According to statistics compiled by the Insurance Information Institute (III), Ohio ranks seventh in the United States in the number of dog bite liability claims at 764 in 2019. The average settlement reached $31,779 for a total of $24.3 million awarded in the state.
That’s probably just the tip of the iceberg when it comes to total dog bite incidents in the state. Many go unreported, and statistics are hard to come by. The Centers for Disease Control and Prevention (CDC), however, estimates that 4.9 million people a year are bitten by dogs nationwide. Divided by 50, that would be 98,000 victims per year per state, but some states just have more dogs than others.
Ohio has a strict liability policy toward dog bites, no “one bite” free of consequences, as in some states. A dog bites a person, and that dog’s owner is liable — no negligence needs to be proven.
If you or a loved one has experienced a dog bite — or dog attack resulting in other injuries — and you’re in the Xenia, Beavercreek, or Bellbrook areas of Ohio, contact our team of personal injury attorneys at Peterson & Peterson, LLC. We will represent you strongly and fight for the just compensation you deserve.
Ohio Revised Code Section 955.28(B) states that an "owner, keeper, or harborer" of a dog is liable for any injury caused by the animal provided the dog is not tormented, teased, or abused into committing the act and/or the victim is not trespassing or committing a criminal offense beyond a misdemeanor when the act occurs.
This is the “strict liability” standard that Ohio law upholds. It does not excuse a dog under what is called the “one bite” standard adopted in other states, whereby a first incident is often forgiven. Strict liability does not require the victim to prove negligence on the part of the dog’s owner, keeper, or harborer.
Additionally, dogs in Ohio must be physically confined, restrained, or properly leashed and controlled by a person, except in cases in which the dog is hunting with its owner or keeper. Ohio Revised Code 955.22 also requires that a dog that has bitten or attacked a human being must be registered with the county as a “dangerous dog.” This registry results in stricter leash and confinement standards. The dogs also must wear a tag designating them as dangerous.
Homeowners’ and renters’ insurance policies usually cover dog bite claims up to the liability limit of $100,000 to $300,000, depending on the policy. This is generally covered under premises liability, meaning the owner or renter is obligated to maintain a safe environment by exercising a “duty of care,” but since dog bites are strictly liable in Ohio, the victim does not need to prove negligence on the owner or renter’s behalf.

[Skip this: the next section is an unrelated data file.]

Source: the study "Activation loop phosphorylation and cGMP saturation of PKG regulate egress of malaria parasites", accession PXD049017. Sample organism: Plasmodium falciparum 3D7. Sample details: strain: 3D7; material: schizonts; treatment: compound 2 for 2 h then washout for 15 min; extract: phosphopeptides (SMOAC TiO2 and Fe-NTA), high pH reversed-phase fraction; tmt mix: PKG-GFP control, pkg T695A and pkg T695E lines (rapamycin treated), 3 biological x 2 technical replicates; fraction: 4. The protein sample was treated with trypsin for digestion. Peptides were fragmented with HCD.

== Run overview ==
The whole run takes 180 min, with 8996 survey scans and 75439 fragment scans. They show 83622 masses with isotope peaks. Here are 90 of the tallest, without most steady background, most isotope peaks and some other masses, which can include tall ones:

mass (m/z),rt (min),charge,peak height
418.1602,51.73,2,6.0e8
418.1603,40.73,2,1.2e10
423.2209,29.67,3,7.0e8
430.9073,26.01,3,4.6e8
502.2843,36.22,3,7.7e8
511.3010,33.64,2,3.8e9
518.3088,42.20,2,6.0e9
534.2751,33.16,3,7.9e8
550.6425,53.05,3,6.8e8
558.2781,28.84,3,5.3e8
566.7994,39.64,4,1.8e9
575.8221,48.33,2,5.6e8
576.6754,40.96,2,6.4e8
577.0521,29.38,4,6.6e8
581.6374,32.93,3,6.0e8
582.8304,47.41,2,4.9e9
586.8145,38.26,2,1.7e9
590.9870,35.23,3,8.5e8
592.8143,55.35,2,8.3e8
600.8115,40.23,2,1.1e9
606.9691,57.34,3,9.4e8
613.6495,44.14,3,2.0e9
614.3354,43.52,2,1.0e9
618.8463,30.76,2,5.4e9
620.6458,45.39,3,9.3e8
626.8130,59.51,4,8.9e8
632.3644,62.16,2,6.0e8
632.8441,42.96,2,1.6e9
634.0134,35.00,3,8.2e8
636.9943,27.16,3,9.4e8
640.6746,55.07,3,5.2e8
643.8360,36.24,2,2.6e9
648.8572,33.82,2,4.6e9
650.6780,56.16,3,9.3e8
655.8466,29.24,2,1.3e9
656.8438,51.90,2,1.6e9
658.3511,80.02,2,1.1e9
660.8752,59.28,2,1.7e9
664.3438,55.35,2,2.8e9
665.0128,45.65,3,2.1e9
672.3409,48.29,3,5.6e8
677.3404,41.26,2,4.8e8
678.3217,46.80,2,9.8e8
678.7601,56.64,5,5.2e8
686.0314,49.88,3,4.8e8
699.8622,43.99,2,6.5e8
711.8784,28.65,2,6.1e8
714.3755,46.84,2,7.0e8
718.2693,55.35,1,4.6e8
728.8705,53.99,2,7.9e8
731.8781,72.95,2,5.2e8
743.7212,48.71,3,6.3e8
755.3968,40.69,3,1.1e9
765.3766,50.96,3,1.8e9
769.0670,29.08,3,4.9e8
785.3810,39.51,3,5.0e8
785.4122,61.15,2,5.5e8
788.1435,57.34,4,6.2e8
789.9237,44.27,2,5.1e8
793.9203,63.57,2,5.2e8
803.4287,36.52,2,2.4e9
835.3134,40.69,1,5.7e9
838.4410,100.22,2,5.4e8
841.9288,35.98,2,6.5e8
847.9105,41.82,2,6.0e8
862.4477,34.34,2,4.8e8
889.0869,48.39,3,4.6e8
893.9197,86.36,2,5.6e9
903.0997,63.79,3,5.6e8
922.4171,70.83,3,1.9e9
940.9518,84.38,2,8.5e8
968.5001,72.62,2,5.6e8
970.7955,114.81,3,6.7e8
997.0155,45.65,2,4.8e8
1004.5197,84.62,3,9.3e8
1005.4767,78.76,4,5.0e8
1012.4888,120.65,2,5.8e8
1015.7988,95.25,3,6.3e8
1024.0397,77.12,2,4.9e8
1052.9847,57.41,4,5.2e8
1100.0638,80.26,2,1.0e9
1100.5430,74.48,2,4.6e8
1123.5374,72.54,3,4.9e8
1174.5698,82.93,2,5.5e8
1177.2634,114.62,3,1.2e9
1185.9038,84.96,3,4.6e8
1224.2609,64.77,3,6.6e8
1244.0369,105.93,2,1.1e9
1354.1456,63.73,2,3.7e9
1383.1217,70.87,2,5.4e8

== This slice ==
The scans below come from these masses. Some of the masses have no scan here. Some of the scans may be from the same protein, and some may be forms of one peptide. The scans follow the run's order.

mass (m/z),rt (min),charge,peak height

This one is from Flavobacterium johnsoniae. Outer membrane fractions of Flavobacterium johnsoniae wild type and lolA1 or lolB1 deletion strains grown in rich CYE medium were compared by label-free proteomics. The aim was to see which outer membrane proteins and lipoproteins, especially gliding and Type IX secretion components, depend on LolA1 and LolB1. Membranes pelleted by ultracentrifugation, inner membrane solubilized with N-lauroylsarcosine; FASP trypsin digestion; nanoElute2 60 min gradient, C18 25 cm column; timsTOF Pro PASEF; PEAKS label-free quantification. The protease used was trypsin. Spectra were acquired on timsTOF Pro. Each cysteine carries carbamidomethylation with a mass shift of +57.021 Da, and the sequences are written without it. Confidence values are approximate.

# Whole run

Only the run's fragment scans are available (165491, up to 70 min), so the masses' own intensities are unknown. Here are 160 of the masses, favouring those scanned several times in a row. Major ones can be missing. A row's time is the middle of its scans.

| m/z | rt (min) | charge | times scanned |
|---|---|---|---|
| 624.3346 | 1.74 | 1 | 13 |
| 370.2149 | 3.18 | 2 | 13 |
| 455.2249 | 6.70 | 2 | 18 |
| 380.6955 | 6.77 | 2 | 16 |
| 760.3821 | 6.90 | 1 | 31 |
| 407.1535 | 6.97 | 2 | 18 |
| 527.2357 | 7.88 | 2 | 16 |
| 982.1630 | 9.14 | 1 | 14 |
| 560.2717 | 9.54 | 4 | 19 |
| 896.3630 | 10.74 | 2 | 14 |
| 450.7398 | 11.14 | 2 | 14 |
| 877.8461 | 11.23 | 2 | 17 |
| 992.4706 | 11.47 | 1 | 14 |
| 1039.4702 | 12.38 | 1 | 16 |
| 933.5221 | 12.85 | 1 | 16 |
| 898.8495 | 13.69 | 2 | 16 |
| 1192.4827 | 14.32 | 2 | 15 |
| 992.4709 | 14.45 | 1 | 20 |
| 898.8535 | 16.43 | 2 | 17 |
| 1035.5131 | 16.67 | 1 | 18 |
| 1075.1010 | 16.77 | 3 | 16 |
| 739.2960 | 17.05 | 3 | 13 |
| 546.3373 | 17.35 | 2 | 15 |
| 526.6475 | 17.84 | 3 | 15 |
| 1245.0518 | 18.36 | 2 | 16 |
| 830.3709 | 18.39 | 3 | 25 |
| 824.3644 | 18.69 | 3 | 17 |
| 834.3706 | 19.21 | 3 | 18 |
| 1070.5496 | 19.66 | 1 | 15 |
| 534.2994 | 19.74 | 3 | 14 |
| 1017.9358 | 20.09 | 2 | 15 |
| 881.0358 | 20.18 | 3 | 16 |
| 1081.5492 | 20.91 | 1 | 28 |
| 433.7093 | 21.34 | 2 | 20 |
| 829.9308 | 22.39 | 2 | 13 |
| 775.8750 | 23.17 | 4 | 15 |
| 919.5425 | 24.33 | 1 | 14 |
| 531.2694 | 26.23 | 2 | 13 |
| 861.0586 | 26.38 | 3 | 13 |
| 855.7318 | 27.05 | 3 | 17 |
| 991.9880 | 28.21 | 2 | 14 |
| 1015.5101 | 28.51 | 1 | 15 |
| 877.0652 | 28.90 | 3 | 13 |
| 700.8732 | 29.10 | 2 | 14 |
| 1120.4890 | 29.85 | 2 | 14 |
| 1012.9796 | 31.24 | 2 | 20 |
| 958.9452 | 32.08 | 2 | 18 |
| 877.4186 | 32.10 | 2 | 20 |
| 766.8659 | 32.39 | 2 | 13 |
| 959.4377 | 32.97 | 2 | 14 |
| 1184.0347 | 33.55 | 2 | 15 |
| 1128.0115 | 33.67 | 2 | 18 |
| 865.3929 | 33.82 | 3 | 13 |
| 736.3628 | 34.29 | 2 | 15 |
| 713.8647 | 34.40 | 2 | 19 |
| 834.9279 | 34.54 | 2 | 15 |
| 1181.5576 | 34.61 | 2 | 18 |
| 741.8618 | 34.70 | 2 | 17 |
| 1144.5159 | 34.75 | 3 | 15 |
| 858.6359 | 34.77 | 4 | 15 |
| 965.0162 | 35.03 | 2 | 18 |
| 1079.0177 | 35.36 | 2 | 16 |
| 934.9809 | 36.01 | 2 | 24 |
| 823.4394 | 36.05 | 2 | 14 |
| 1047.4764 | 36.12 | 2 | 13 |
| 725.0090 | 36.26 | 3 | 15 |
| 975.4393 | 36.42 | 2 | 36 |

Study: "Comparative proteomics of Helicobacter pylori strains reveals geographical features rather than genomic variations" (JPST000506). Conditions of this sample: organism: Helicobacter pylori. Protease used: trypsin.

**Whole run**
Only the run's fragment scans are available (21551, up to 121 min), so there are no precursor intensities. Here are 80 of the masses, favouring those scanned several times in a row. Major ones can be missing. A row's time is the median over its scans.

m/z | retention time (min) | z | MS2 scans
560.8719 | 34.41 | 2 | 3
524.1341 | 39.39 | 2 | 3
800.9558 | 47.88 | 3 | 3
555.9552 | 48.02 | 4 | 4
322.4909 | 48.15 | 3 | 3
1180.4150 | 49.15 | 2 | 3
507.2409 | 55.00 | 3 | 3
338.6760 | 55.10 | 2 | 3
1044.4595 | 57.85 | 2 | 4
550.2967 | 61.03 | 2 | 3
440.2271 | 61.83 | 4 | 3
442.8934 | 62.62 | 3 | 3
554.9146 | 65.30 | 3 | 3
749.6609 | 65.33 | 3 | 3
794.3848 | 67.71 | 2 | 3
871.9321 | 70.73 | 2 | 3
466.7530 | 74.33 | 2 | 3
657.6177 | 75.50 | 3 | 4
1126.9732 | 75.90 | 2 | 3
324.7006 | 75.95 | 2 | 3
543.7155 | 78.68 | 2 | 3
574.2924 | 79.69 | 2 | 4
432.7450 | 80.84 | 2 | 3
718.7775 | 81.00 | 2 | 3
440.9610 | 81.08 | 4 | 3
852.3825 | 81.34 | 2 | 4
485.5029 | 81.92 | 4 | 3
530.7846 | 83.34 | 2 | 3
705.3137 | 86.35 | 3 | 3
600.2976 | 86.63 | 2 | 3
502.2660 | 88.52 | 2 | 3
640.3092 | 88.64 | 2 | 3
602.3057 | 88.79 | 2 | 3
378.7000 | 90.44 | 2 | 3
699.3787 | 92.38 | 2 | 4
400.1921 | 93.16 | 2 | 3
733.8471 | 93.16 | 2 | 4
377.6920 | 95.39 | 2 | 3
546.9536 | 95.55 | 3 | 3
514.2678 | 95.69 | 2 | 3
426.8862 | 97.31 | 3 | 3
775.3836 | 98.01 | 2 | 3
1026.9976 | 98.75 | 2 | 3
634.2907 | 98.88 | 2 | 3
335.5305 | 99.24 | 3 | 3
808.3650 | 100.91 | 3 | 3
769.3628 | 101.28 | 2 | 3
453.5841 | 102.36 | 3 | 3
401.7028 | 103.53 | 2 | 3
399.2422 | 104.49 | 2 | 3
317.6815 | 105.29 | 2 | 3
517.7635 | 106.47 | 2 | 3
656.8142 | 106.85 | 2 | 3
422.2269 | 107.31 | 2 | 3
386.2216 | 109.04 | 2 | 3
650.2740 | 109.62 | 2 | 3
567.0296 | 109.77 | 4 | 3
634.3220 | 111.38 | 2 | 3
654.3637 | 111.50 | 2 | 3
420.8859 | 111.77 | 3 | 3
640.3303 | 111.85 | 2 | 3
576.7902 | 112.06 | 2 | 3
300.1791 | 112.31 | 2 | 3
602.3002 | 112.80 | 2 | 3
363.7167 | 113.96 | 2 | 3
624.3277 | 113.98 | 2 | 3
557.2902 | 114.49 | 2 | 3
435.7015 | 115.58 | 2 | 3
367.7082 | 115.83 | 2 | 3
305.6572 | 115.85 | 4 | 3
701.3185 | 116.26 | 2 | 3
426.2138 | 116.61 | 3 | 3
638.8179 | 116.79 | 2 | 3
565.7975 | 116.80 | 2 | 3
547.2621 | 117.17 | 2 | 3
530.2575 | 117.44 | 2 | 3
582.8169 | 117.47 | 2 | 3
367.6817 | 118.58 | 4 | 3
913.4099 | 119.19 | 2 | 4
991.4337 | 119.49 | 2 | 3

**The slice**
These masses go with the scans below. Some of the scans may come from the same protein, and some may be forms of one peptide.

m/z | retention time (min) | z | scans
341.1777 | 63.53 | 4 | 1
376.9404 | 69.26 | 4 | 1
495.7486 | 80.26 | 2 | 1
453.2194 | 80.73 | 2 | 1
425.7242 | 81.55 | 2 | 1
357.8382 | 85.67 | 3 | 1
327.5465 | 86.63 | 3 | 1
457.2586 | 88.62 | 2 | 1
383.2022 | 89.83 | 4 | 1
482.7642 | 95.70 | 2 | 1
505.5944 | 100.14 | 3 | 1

Even with high overall liability limits, however, some insurers limit claims to $90,000 per incident and $30,000 per person. Other insurers simply bar certain breeds of dogs, such as pit bulls and Rottweilers, from coverage altogether. Once a dog bite incident occurs, policy premiums may rise or the policy canceled altogether.
The first thing to remember is that the statute of limitations for personal injury claims in Ohio is two years from the date of the incident.
When bitten, you — and the owner/handler as well — are required to file a bite incident report with the local health administrator within 24 hours.
To file an insurance claim, you must gather pertinent information regarding the dog, the person responsible for the dog during the incident, and the owner’s name and insurance company contact information, which can be challenging if you’re rushing off for medical treatment. If someone is with you, that person can prove invaluable in gathering this information. If you have a cell phone with you and are able, you can take pictures of the dog, the person in possession of the dog, the location, your wounds, and any other pertinent evidence.
Ohio Revised Code 955.28(B) allows you to pursue compensation for medical expenses, lost income, property damage, and non-economic losses such as scarring, pain and suffering, or psychological damage.
The responsible party — generally the dog’s owner — has few defenses other than attempting to prove that you, the victim, provoked the dog into the attack, that you trespassed on the owner’s private property, or that you were in the process of committing a crime other than a misdemeanor at the time of the incident.
Don’t deal with the insurance companies on your own. Their only goal is to deflect blame and low ball or zero out your compensation. We’ll deal with them, and failing that, take the matter a step higher. By working with an experienced law firm, you can help your chances of obtaining an outcome that is favorable to you.
At Peterson & Peterson, LLC, we have been representing clients in personal injury incidents for more than five decades. We will listen to your story, investigate the circumstances, weigh your options, and come up with the best strategy moving forward to seek the compensation you deserve. We proudly serve areas across Ohio, including Dayton, Fairborn, Centerville, Beavercreek, Oakwood, Bellbrook, and Kettering.